Savills indices show that property prices in prime central London have fallen by six per cent since the 2014 peak. The biggest falls were seen in the period immediately after the introduction of higher rates of stamp duty in the 2014 Autumn Statement, but the market has still struggled to gain any traction even since the General Election in May 2015.
In the past year, prime central London property values have slipped by 3.4 per cent as the market continues to adjust to higher levels of stamp duty. Average residential property values across all prime London closed 2015 a marginal 0.5 per cent up year on year.
Data from LonRes indicates that sales of central London property worth over £1 million in the 11 months to November 2015 were 25 per cent below the levels seen in the same period in 2014.
Where stock is appropriately priced it continues to sell, though the pool of motivated buyers has undoubtedly shrunk.
What other factor have contributed to the market slowdown in the heart of the Capital over the past 12 months?
The housing market in prime central London continues to adjust to a less favourable tax environment generally. After a prolonged period of strong price growth and even prior to the stamp duty changes, prime central London residential property was looking fairly fully priced. It is worth remembering that in the period from June 2005 to September 2014 the average price of a home in prime central London had risen by 137 per cent so we had anticipated a lull in price growth in 2015/16.
Are international homebuyers still highly active in London?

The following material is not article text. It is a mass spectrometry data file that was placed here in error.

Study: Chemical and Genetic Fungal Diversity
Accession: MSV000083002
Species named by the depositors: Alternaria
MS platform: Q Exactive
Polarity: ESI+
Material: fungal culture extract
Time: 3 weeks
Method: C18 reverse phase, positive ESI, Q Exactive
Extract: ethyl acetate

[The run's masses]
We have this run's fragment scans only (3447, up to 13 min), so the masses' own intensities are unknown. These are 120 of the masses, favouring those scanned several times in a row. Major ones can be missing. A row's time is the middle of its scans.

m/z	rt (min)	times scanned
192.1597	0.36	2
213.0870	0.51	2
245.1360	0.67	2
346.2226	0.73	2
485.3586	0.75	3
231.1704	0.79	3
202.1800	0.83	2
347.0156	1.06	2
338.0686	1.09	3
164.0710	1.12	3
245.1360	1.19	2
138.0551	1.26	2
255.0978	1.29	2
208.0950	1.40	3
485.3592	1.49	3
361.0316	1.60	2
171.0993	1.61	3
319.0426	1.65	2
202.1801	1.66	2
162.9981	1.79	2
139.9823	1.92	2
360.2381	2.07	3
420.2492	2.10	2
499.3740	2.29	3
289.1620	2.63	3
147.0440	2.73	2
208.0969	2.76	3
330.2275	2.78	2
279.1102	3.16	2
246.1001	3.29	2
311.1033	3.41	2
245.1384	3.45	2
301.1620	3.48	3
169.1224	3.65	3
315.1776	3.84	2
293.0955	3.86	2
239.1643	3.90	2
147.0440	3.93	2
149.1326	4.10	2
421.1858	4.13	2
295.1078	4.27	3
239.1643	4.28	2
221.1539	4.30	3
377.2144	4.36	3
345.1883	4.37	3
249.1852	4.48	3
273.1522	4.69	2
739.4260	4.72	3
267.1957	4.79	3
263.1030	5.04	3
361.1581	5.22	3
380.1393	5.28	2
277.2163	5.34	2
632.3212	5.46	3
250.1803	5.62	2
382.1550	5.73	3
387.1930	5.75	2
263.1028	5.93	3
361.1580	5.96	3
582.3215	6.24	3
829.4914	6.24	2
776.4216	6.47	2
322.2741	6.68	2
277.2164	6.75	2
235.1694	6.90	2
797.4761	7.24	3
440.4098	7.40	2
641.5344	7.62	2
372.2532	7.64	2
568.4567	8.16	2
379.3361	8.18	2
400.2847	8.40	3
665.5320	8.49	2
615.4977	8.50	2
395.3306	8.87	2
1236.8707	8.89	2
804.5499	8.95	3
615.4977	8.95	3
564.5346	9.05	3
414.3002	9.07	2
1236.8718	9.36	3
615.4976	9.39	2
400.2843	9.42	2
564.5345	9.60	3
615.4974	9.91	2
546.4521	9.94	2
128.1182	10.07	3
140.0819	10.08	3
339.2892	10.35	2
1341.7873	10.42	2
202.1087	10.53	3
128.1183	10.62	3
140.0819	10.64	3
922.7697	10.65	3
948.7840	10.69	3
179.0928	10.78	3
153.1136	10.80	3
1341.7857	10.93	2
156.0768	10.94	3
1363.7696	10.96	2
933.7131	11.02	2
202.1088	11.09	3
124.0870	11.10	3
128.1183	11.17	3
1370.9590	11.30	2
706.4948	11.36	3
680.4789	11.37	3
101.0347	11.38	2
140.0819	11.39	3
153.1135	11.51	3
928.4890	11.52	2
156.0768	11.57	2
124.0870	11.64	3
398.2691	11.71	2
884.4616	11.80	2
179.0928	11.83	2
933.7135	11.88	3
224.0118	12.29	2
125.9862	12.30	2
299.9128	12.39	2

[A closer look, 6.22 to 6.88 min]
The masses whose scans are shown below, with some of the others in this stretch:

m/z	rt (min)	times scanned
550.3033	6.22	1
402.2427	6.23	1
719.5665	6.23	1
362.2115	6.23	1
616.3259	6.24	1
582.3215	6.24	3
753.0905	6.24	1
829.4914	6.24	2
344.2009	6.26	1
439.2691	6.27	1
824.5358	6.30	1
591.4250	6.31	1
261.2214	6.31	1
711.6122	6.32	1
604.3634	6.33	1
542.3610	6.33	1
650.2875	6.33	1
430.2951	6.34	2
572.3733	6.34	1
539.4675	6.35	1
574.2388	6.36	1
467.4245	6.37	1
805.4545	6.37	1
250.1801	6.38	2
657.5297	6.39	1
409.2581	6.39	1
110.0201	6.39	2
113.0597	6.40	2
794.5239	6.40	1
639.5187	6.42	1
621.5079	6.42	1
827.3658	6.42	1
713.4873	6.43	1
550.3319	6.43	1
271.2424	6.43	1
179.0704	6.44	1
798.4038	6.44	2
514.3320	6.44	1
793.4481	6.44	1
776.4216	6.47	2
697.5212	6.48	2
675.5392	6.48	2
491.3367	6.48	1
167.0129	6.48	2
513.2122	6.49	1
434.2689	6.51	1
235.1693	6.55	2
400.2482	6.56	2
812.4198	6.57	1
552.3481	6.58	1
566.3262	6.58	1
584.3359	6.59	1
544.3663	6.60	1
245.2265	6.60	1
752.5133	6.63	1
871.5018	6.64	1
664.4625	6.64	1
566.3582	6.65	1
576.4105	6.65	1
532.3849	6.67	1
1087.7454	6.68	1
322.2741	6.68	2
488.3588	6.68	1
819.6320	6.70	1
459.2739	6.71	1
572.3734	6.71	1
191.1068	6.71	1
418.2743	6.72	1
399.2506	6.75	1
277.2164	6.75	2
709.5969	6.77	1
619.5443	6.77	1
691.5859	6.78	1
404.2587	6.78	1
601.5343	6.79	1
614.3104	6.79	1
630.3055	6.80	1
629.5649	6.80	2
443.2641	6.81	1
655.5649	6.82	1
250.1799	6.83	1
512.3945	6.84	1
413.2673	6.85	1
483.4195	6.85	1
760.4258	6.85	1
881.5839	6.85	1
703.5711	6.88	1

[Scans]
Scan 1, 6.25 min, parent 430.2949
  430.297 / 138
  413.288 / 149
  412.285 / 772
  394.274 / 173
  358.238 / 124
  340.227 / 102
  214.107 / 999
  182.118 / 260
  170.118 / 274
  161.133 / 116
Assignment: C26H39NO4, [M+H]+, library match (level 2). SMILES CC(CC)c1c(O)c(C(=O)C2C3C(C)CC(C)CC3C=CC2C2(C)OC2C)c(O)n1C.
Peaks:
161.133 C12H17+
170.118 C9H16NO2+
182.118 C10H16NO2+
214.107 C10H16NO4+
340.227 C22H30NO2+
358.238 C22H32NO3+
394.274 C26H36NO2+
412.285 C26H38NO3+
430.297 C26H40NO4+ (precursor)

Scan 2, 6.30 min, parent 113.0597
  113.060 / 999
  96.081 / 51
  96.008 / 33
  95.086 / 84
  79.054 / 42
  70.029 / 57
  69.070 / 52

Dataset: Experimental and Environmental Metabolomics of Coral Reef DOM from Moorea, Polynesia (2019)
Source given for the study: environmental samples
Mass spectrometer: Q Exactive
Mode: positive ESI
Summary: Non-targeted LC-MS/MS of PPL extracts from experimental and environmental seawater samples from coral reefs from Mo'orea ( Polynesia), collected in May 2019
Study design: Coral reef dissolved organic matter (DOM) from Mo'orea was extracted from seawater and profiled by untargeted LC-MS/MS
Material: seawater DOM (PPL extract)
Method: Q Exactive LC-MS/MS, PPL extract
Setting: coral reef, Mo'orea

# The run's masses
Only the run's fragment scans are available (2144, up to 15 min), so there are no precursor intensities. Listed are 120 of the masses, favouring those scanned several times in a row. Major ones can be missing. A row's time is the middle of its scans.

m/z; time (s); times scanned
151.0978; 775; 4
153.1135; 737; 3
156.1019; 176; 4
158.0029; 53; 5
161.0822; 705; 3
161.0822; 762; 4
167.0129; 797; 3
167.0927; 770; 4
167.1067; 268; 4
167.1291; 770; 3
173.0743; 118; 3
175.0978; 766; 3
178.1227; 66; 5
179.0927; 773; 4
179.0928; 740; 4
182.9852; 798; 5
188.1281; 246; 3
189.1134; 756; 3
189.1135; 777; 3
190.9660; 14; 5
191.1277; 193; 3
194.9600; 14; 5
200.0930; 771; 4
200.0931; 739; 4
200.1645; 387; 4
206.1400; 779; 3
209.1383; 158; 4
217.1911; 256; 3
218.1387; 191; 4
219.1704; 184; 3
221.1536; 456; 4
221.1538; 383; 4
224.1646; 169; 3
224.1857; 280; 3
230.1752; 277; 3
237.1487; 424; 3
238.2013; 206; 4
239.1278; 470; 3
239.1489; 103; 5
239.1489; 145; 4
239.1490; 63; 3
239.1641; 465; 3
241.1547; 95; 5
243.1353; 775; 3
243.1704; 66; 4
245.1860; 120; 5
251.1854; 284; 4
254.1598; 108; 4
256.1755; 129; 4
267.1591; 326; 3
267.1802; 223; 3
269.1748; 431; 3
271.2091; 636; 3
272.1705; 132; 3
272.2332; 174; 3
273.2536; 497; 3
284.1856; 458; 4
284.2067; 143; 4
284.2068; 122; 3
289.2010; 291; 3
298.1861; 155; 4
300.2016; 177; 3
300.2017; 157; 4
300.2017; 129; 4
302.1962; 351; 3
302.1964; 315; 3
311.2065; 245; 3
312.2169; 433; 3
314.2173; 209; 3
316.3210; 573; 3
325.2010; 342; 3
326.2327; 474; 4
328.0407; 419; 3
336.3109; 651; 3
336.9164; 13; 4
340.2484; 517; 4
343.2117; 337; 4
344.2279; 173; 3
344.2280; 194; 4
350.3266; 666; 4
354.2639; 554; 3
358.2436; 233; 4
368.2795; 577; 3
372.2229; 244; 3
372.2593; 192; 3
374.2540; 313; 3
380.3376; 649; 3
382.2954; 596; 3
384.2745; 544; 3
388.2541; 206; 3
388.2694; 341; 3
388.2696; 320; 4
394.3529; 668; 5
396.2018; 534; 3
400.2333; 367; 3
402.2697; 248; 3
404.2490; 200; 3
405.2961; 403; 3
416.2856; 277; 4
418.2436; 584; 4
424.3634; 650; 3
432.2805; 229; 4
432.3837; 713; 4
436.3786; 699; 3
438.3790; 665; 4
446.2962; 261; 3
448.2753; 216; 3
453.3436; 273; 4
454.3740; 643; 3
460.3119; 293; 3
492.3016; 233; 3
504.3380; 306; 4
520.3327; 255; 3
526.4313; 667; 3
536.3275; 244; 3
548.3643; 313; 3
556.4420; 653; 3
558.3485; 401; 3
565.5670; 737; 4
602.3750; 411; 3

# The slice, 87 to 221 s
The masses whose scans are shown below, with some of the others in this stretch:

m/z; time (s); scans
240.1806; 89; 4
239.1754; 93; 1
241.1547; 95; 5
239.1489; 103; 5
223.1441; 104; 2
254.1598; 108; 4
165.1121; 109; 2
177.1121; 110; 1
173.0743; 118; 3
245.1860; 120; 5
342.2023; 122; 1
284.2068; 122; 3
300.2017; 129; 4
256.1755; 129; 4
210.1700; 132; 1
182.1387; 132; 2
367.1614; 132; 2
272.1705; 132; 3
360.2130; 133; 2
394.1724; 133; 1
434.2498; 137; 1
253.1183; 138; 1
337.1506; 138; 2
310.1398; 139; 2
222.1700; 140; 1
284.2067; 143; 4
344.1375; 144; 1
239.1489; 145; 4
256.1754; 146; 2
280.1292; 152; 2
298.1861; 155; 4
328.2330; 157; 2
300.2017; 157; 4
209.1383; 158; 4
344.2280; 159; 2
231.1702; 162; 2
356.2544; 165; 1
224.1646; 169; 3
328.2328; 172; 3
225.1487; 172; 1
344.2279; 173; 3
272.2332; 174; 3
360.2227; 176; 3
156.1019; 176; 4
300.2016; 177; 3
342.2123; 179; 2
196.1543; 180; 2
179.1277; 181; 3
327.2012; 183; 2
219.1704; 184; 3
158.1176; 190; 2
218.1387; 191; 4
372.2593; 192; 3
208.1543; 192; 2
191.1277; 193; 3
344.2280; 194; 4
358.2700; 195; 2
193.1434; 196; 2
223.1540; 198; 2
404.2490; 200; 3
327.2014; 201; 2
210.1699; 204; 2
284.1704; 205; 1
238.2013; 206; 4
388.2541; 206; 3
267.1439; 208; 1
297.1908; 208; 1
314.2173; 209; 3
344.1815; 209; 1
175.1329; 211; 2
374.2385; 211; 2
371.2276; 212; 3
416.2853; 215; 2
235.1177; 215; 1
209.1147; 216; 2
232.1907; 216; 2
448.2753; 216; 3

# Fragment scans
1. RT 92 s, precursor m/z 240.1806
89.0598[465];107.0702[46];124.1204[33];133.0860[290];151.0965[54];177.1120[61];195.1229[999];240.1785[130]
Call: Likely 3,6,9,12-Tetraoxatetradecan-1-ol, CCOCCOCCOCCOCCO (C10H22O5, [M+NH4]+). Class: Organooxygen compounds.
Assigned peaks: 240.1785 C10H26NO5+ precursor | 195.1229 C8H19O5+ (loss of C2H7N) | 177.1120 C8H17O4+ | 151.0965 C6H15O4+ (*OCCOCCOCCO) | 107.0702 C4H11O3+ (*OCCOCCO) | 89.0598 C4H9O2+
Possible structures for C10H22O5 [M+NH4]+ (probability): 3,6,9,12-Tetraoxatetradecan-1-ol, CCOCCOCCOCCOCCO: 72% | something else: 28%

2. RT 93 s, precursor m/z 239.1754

There are still international buyers out there and they account for a similar proportion of the market. However, overall transactions are down and these buyers are much more price sensitive.
What impact will the new three per cent buy-to-let surcharge to be introduced in April have on the sales and rental market in prime central London?
Given the existing level of investment activity and second homeownership, it is likely that the market will remain price sensitive. We are not expecting any significant price growth in the next two years. It may limit the amount of new investment stock brought to the rental market which would underpin rental values.
Sales of central London property worth over £1m in the 11 months to November 2015 were 25% below the levels in the same period in 2014.
There was however emerging evidence of greater activity in December 2015 among investors and second homeowners keen to avoid the three per cent surcharge, so we may see increased activity from these buyers in the first three months of 2016.
Home prices have, in the past, demonstrated a distinct spatial pattern over time, rising initially in a cyclical upswing in prime central London, before rippling out across wider London and eventually the rest of the country. Is history set to repeat itself?
Since 2009 we have not seen a huge ripple effect beyond London. House price growth in central London has broadly been matched by that along the two wealth corridors running north and south west.
Prime urban areas such as Oxford, Cambridge, Winchester and Bath have seen some money flow out of the prime domestic markets of London but there is still a big value gap with the commuter zone beyond the M25. That provides a platform for price growth when conditions are right. However, it probably needs London to be a bit more active than we have seen in the past 12 months.
That said, prime urban town and city locations saw residential property values rise an average 4.4 per cent according to our indices, well ahead of the all prime London average of 0.5 per cent. This leaves them 12.6 per cent up on five years ago, compared to 26.1 per cent for prime central London.